My Mum’s Dad died of TB in 1946 at the end of the war, when high cholesterol produce was still in short supply and had been obviously for many years. Are you therefore saying his death may have been prevented had he had access to cholesterol enriched food? In your great day At the Office book you state that most of the cholesterol in the bloodsrtream is not derived from food, but from the liver. May it therefore be a liver problem?
    I am due a medical check at my Drs, I am concerned that my cholesterol will be high and they will make me do something about it….do you think it is better to go to find out, but then argue the case for high cholesterol?

    • Janet B 20 April 2014 at 7:17 am #

      Lynne – your doctors can’t MAKE you take a statin or adapt your eating habits to low fat. Just so “no, thank you.” You will be tutted at and it takes a certain courage to defy medical convention/intervention. Since I ditched the 40mg per day statin I no longer suffer the nasty side effects and feel so much better. My total cholesterol has risen from 4.3 to 7.3, but the HDL is good, triglycerides are low, low, low and because I anyway an essential part of our immune system. This week the family came to visit bringing with them the inevitable colds. For a couple of hours my body felt a bit like a battle ground but me and my cholesterol (pardon the grammar) won the day. In fact, I haven’t had as much as a sniffle for a year now.
      Thank yiu, Dr Briffa, for all your wonderful and informative posts.

    • Janet B 20 April 2014 at 7:19 am #

      P.s. Don’t bother to even try to argue the case. You won’t be listened to.

      • Paul 21 April 2014 at 3:28 pm #

        Although your doctor cannot MAKE you take a statin, or adjust your habits, if one has private health insurance, life insurance etc, the insurance company can ask you to provide a letter from your GP about your health.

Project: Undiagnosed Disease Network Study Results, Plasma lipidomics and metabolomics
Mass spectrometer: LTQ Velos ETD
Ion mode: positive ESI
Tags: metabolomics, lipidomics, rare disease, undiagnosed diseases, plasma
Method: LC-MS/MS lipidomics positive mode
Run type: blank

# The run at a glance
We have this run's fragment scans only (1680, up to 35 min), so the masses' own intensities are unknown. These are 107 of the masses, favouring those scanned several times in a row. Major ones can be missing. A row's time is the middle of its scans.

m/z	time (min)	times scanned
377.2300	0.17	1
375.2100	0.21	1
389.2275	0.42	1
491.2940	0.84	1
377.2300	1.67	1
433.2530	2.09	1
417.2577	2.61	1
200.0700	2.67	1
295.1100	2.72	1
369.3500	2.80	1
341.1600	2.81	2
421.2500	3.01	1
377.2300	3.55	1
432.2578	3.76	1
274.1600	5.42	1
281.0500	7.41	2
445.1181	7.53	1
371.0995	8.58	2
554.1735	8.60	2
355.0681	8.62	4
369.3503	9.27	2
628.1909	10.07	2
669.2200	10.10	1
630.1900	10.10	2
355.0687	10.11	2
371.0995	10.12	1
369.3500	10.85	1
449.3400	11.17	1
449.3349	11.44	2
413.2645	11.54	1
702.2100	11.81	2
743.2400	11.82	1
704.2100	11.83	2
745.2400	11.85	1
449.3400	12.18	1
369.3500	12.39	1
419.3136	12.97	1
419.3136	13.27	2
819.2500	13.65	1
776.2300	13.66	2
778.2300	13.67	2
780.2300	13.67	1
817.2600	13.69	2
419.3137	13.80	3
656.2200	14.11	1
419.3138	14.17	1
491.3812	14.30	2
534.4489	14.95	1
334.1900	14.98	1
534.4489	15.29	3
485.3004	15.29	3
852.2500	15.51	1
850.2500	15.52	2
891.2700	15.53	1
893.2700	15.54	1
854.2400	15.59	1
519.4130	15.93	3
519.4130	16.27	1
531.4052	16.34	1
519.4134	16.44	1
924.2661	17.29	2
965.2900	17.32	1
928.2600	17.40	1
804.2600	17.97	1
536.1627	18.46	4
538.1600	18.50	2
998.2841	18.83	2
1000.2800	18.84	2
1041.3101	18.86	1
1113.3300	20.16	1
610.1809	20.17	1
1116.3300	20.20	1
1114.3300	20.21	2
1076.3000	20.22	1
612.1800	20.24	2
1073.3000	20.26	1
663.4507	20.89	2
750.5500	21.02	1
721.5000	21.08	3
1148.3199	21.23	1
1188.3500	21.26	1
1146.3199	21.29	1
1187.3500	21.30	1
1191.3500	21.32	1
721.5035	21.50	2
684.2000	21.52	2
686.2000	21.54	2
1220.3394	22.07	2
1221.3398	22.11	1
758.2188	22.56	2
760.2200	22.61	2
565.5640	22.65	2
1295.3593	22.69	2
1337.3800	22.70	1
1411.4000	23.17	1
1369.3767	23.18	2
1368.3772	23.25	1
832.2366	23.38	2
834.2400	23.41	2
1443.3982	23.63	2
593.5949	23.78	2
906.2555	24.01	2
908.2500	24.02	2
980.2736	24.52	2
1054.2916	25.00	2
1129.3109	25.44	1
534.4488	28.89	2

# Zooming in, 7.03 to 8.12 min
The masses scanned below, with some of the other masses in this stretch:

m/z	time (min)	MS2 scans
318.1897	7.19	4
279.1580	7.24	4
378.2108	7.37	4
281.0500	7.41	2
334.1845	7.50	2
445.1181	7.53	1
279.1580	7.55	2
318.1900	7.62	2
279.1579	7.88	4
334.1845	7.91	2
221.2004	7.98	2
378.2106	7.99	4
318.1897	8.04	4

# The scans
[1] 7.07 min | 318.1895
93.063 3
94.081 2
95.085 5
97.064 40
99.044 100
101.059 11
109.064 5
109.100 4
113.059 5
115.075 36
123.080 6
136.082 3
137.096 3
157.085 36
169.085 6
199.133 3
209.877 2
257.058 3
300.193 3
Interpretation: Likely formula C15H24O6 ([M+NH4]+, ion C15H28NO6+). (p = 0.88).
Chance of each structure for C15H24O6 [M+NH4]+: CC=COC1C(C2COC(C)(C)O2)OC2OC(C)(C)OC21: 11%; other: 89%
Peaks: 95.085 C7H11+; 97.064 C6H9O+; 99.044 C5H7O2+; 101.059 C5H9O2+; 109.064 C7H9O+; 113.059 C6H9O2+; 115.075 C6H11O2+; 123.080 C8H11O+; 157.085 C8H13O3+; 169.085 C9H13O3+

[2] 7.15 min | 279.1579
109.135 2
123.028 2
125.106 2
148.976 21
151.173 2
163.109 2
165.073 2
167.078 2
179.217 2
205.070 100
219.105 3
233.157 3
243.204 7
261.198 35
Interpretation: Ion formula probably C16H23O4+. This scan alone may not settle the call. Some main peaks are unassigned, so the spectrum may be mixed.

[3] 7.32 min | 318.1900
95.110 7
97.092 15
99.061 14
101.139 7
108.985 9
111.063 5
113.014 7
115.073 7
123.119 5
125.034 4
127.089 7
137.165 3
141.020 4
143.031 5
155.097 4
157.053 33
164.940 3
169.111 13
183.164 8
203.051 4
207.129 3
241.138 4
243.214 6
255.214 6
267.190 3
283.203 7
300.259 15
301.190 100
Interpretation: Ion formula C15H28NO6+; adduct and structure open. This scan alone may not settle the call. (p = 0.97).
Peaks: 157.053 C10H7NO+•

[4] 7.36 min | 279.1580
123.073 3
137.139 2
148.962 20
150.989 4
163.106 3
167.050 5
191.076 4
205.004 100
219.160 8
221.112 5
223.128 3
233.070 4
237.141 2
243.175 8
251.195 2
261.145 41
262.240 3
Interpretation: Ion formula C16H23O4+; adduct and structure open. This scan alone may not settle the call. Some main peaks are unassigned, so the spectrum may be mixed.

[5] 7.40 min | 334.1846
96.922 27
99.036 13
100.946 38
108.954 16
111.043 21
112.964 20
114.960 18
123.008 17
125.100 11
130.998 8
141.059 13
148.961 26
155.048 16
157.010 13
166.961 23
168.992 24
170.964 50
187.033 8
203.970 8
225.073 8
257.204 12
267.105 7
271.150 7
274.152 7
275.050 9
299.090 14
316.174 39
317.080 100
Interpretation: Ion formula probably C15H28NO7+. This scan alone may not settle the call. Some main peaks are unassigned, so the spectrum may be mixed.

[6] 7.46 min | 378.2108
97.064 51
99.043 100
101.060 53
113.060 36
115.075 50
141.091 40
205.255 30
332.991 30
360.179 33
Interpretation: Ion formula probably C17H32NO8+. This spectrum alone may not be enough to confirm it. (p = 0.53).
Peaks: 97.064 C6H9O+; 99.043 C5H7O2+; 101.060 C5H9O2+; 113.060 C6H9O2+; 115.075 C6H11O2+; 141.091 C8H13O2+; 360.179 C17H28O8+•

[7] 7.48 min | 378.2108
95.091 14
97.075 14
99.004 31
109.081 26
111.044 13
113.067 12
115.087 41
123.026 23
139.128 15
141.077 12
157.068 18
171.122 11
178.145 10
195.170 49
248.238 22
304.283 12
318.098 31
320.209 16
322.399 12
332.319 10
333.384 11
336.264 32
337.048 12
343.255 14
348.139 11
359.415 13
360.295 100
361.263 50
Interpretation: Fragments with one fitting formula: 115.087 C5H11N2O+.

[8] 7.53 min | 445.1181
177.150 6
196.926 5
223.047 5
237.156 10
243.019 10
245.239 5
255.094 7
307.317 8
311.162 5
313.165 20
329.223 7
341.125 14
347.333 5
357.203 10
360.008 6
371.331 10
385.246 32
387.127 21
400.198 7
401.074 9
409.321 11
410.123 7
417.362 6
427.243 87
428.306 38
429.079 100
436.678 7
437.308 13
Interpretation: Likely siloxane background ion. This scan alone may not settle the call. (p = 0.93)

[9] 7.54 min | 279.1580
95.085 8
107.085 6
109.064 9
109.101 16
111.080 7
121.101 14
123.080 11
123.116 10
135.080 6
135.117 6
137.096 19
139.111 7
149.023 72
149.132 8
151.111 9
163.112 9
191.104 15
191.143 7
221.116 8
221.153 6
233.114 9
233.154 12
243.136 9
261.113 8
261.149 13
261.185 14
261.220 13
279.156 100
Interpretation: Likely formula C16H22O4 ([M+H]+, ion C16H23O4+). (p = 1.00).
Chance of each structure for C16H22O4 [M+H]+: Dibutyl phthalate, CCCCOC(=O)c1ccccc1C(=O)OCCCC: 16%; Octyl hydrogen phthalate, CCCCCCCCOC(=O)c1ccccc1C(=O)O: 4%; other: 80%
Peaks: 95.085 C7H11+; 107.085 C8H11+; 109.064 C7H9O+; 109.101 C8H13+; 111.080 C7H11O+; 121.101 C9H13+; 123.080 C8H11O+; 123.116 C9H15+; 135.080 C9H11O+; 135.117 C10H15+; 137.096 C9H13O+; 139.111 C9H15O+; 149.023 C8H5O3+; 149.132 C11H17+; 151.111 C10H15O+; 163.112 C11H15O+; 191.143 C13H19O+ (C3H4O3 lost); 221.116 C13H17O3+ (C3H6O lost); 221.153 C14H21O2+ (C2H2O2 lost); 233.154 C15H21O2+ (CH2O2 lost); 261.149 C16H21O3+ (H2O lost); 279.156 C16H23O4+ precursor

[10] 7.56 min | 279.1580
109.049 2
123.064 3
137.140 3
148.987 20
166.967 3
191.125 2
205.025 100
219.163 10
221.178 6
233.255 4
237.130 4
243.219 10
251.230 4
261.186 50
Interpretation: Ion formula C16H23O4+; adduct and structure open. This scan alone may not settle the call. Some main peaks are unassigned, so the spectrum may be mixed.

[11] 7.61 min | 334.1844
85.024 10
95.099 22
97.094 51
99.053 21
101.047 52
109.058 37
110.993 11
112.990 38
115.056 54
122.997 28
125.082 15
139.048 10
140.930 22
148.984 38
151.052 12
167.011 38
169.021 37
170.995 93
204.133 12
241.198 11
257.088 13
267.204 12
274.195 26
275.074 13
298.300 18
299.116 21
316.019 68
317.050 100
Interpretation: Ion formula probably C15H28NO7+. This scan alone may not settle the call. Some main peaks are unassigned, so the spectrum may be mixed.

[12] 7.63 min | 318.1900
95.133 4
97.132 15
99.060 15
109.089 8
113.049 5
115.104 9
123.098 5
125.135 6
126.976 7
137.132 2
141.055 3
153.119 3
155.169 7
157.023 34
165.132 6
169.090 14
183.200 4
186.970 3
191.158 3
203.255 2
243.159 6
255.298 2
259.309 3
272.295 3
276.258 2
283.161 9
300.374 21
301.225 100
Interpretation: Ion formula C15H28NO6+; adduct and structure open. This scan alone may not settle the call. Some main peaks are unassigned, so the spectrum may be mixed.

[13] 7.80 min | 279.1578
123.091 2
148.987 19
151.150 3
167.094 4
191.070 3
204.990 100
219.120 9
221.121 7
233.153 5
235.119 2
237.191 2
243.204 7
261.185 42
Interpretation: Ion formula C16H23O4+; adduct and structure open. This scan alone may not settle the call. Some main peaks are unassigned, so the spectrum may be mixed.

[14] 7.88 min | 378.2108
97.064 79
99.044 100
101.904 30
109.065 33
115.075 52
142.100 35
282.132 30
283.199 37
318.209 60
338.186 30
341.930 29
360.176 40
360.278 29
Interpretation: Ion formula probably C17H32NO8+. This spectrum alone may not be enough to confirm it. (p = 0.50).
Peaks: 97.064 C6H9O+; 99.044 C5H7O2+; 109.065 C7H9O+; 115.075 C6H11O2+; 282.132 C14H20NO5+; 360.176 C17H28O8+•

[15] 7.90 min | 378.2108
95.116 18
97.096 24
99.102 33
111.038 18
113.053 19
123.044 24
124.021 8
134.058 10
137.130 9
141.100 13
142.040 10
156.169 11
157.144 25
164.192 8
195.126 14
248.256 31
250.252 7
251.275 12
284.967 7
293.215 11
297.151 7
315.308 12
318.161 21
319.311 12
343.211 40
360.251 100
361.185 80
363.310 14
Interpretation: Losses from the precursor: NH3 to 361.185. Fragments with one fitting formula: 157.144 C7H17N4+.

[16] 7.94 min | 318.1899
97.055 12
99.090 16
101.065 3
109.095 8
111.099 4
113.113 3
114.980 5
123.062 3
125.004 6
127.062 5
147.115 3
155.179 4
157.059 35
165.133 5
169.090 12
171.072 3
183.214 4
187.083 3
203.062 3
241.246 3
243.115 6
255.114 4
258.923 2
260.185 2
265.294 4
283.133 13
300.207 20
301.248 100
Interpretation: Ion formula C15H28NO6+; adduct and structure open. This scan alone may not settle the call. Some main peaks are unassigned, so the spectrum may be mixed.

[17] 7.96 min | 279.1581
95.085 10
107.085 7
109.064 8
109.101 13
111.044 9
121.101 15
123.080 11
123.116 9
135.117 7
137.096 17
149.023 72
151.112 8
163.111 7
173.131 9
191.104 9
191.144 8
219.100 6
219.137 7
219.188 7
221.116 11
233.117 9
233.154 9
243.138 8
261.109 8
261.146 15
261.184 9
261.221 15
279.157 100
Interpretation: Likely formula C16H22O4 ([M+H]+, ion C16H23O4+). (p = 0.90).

It worries me that if one refuses to take recommended medication (ie, statins), then this is something that would be reported back to the insurance company (ie, they have a belligerent patient who refuses to take the recommended ‘preventative’ medication and who puts his/her health at risk by doing so).

        • Liz 22 April 2014 at 7:56 am #

          Take the meds home and flush and/or dispose of them sensibly!! No-one can make you put them in your mouth!! Tell ’em you’re taking them, if it’s that important. And feign surprise when they “appear” not to be working!!

          For anyone interested I have just started a Facebook page called “I love my Cholesterol”. Please support – “like” my page and please post any info/links you think is relevant about cholesterol and statins. –

  8. Gregory Barton 21 April 2014 at 3:30 am #

    Good post, John on a topic that is not sufficiently covered.

    Cholesterol and the innate immune system discussed here:

    “In the mele of an acute infection the LDL particle becomes oxidised and so gets eaten, along with its AIP 1 burden, by a macrophage. Thus endeth the virulence factor of the MRSA, unless you have particularly low LDL or VLDL lipoprotein levels. In which case you are in big trouble.”

    And Robb Wolf relates an interesting anecdote in support of the hypothesis, here:

    Bottom line: far from being a toxin, cholesterol or lipoproteins, are essential in quantity for survival.

  9. Elaine Precious 23 April 2014 at 10:47 am #

    There is an interesting article on the possibility that statin use both increases the risk of contracting Norovirus disease and increases mortality from Norovirus (see: There is also some evidence to suggest that statin use increases levels of Norovirus (see: Statins increase levels of Norovirus proteins and RNA (Chang KO. The Role of Cholesterol Pathways in Norovirus Replication. J Virol 2009)). Small scale but interesting stuff.

  10. Lynne 24 April 2014 at 1:08 am #

    Thanks Janet Paul and Liz for your responses. I will go and have the health check as it has been offered and I am interested to see what my cholesterol level is. There is no way if it is high I will be taking anything for it, but I would have to argue the case in my defence. Thanks for the sound advice though Janet! I do actually think it won’t get me anywhere even if I try ….but it’s just something I have to do!

  11. JeanESH 25 April 2014 at 3:17 pm #

    Interesting about the Norovirus – – That would help to explain the nightmare cruise ship outbreaks – pehaps the silver cruisers should be compelled to leave their statins in the embarkation lounge!